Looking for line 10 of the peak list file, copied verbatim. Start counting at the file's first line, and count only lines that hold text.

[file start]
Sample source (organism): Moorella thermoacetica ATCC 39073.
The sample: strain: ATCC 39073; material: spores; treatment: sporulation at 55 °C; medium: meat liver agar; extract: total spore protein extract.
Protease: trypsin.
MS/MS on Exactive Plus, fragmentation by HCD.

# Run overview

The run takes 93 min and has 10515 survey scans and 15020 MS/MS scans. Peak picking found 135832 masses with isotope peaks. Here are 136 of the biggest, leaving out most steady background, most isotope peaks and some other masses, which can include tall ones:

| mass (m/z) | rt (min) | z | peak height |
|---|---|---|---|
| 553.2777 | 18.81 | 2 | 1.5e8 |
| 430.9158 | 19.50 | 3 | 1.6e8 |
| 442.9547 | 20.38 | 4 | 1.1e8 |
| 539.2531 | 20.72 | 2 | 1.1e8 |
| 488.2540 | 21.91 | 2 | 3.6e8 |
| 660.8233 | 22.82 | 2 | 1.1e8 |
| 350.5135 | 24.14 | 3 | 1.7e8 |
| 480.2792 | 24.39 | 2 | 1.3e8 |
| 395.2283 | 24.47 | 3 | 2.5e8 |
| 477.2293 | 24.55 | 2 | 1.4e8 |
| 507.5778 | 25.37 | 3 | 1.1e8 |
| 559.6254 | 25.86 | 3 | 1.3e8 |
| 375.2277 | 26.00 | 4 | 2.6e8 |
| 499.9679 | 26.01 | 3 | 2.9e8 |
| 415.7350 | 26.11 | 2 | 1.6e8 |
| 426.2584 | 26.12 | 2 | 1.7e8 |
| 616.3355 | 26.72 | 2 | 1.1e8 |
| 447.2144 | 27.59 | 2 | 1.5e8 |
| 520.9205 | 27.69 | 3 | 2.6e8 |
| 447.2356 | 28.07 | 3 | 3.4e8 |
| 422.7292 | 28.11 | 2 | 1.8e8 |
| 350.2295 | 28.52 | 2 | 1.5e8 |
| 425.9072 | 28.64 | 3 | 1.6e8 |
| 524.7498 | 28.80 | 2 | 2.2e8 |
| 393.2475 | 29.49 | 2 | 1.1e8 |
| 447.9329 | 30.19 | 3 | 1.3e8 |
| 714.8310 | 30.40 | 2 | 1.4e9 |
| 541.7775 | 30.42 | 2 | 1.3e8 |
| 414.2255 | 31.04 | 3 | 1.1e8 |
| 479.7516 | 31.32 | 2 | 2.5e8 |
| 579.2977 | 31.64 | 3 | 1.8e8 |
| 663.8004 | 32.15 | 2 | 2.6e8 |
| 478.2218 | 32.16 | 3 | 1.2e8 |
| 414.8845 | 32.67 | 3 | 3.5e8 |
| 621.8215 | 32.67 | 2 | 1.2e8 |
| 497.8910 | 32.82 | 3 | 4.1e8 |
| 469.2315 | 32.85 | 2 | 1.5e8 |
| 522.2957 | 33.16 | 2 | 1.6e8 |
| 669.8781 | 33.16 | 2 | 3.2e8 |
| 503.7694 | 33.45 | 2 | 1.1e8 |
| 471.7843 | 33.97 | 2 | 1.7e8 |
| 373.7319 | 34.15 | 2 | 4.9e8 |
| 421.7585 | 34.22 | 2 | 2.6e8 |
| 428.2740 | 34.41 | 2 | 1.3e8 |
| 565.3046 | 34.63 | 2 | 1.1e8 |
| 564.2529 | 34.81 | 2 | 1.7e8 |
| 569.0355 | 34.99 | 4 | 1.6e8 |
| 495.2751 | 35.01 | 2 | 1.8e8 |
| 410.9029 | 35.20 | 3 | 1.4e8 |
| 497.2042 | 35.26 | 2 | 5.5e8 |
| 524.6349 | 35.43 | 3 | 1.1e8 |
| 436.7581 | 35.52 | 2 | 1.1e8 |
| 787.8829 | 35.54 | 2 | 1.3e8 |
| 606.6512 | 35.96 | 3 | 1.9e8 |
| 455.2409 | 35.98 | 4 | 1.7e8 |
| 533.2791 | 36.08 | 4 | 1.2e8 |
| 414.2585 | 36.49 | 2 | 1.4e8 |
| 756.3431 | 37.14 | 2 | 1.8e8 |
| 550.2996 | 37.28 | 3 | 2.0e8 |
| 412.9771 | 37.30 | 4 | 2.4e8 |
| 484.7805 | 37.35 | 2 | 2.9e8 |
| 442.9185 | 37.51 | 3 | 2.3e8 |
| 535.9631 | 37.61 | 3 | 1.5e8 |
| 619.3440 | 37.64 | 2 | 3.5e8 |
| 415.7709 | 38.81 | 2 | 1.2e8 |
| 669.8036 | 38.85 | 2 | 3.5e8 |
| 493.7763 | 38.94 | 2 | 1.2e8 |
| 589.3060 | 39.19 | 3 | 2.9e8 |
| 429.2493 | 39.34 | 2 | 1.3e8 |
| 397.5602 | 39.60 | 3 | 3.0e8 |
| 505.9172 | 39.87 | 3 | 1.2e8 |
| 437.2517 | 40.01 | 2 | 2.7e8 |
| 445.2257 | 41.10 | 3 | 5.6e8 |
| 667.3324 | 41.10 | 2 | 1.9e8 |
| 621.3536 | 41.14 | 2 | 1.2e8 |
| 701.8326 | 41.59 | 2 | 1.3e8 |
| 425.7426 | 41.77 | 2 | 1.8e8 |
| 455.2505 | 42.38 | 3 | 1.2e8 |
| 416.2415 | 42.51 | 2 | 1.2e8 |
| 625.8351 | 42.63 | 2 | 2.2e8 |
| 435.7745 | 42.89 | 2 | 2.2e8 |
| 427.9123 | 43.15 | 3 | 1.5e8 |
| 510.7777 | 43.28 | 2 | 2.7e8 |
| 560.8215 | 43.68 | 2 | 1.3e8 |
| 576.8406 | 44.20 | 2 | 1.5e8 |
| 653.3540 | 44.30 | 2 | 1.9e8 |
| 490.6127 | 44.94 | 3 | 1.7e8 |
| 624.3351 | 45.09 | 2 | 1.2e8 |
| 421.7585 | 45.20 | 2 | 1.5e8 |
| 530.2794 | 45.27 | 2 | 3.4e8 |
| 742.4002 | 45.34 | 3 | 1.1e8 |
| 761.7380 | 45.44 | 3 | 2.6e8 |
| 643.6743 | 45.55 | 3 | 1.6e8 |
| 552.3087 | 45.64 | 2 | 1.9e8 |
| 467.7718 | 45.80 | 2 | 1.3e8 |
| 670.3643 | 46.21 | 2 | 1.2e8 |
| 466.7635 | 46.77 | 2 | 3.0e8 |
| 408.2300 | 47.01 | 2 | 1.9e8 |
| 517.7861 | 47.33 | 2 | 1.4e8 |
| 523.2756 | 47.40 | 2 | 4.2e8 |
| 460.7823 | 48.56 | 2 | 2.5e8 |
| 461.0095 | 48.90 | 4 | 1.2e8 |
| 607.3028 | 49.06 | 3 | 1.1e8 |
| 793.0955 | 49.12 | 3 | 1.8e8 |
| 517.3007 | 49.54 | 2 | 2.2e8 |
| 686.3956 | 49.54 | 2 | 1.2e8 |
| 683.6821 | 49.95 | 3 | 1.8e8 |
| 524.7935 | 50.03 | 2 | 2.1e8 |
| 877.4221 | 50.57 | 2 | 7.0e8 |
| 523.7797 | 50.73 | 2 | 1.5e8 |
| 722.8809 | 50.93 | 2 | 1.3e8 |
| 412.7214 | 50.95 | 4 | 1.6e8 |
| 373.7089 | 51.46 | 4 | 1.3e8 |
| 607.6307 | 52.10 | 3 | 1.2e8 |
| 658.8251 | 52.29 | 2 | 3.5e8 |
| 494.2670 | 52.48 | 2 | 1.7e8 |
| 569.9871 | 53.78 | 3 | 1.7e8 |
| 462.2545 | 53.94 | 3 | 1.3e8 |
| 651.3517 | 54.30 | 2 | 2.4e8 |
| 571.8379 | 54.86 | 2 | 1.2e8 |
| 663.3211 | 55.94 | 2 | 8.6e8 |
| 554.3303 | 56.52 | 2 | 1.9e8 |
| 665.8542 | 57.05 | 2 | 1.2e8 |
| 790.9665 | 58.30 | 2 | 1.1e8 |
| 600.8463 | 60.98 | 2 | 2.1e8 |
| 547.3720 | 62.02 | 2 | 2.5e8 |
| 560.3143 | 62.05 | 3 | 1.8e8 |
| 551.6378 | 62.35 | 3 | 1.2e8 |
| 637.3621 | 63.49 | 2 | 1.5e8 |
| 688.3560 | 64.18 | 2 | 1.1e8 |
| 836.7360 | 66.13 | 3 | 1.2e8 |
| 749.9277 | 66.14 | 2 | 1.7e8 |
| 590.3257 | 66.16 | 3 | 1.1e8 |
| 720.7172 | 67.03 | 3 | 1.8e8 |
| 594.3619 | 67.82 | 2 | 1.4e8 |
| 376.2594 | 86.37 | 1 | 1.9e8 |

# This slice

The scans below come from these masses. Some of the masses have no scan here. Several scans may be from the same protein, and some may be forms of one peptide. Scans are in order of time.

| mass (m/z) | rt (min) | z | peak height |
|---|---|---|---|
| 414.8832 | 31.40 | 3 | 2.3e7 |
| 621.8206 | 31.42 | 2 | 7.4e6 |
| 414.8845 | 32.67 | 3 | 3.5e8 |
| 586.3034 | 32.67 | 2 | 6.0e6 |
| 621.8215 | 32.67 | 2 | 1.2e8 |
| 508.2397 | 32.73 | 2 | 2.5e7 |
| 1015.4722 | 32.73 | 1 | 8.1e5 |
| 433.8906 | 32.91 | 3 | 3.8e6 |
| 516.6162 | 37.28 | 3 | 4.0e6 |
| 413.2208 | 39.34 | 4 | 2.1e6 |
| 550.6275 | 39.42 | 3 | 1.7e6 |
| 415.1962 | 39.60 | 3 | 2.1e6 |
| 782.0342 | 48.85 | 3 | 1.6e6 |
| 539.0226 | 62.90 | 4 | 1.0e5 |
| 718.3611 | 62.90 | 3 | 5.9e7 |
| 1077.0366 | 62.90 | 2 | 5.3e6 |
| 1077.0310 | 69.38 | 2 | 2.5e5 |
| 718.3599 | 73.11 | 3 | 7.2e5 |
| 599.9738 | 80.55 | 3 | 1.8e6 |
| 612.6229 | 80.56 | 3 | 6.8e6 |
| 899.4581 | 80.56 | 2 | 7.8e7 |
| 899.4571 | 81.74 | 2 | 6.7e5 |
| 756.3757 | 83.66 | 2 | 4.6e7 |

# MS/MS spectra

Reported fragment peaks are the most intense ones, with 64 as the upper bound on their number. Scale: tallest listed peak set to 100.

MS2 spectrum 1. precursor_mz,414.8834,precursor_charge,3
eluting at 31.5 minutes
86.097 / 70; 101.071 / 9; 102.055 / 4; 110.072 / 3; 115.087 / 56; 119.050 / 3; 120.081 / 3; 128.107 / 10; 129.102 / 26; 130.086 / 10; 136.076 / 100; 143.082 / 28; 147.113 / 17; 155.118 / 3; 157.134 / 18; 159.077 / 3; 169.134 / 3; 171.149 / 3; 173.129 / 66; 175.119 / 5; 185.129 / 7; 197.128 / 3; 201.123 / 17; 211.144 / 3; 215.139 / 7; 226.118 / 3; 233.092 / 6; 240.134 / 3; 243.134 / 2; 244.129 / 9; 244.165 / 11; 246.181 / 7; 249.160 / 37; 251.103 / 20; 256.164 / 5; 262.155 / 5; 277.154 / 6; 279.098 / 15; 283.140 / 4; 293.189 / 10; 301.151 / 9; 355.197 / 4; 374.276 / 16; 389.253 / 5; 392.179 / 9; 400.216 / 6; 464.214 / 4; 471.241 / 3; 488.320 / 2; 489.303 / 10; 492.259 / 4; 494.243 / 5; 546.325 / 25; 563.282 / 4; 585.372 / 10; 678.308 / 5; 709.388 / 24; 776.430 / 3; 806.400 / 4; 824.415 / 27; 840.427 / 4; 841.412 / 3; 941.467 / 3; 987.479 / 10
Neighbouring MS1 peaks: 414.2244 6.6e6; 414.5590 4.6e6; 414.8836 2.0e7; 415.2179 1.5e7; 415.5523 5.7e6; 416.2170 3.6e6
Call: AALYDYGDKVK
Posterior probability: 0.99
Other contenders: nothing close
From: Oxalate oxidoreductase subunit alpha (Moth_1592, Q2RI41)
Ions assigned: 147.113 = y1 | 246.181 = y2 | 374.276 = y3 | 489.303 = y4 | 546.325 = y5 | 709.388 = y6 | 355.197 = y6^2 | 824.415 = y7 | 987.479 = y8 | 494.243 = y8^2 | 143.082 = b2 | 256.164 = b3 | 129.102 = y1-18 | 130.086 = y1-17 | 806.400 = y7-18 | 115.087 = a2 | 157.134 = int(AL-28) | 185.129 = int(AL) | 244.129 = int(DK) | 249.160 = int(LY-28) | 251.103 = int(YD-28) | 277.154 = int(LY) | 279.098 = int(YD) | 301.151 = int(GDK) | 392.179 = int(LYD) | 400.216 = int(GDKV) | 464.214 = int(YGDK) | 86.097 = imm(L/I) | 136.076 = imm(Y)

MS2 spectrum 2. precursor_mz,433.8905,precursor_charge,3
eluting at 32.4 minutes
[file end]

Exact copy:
| 430.9158 | 19.50 | 3 | 1.6e8 |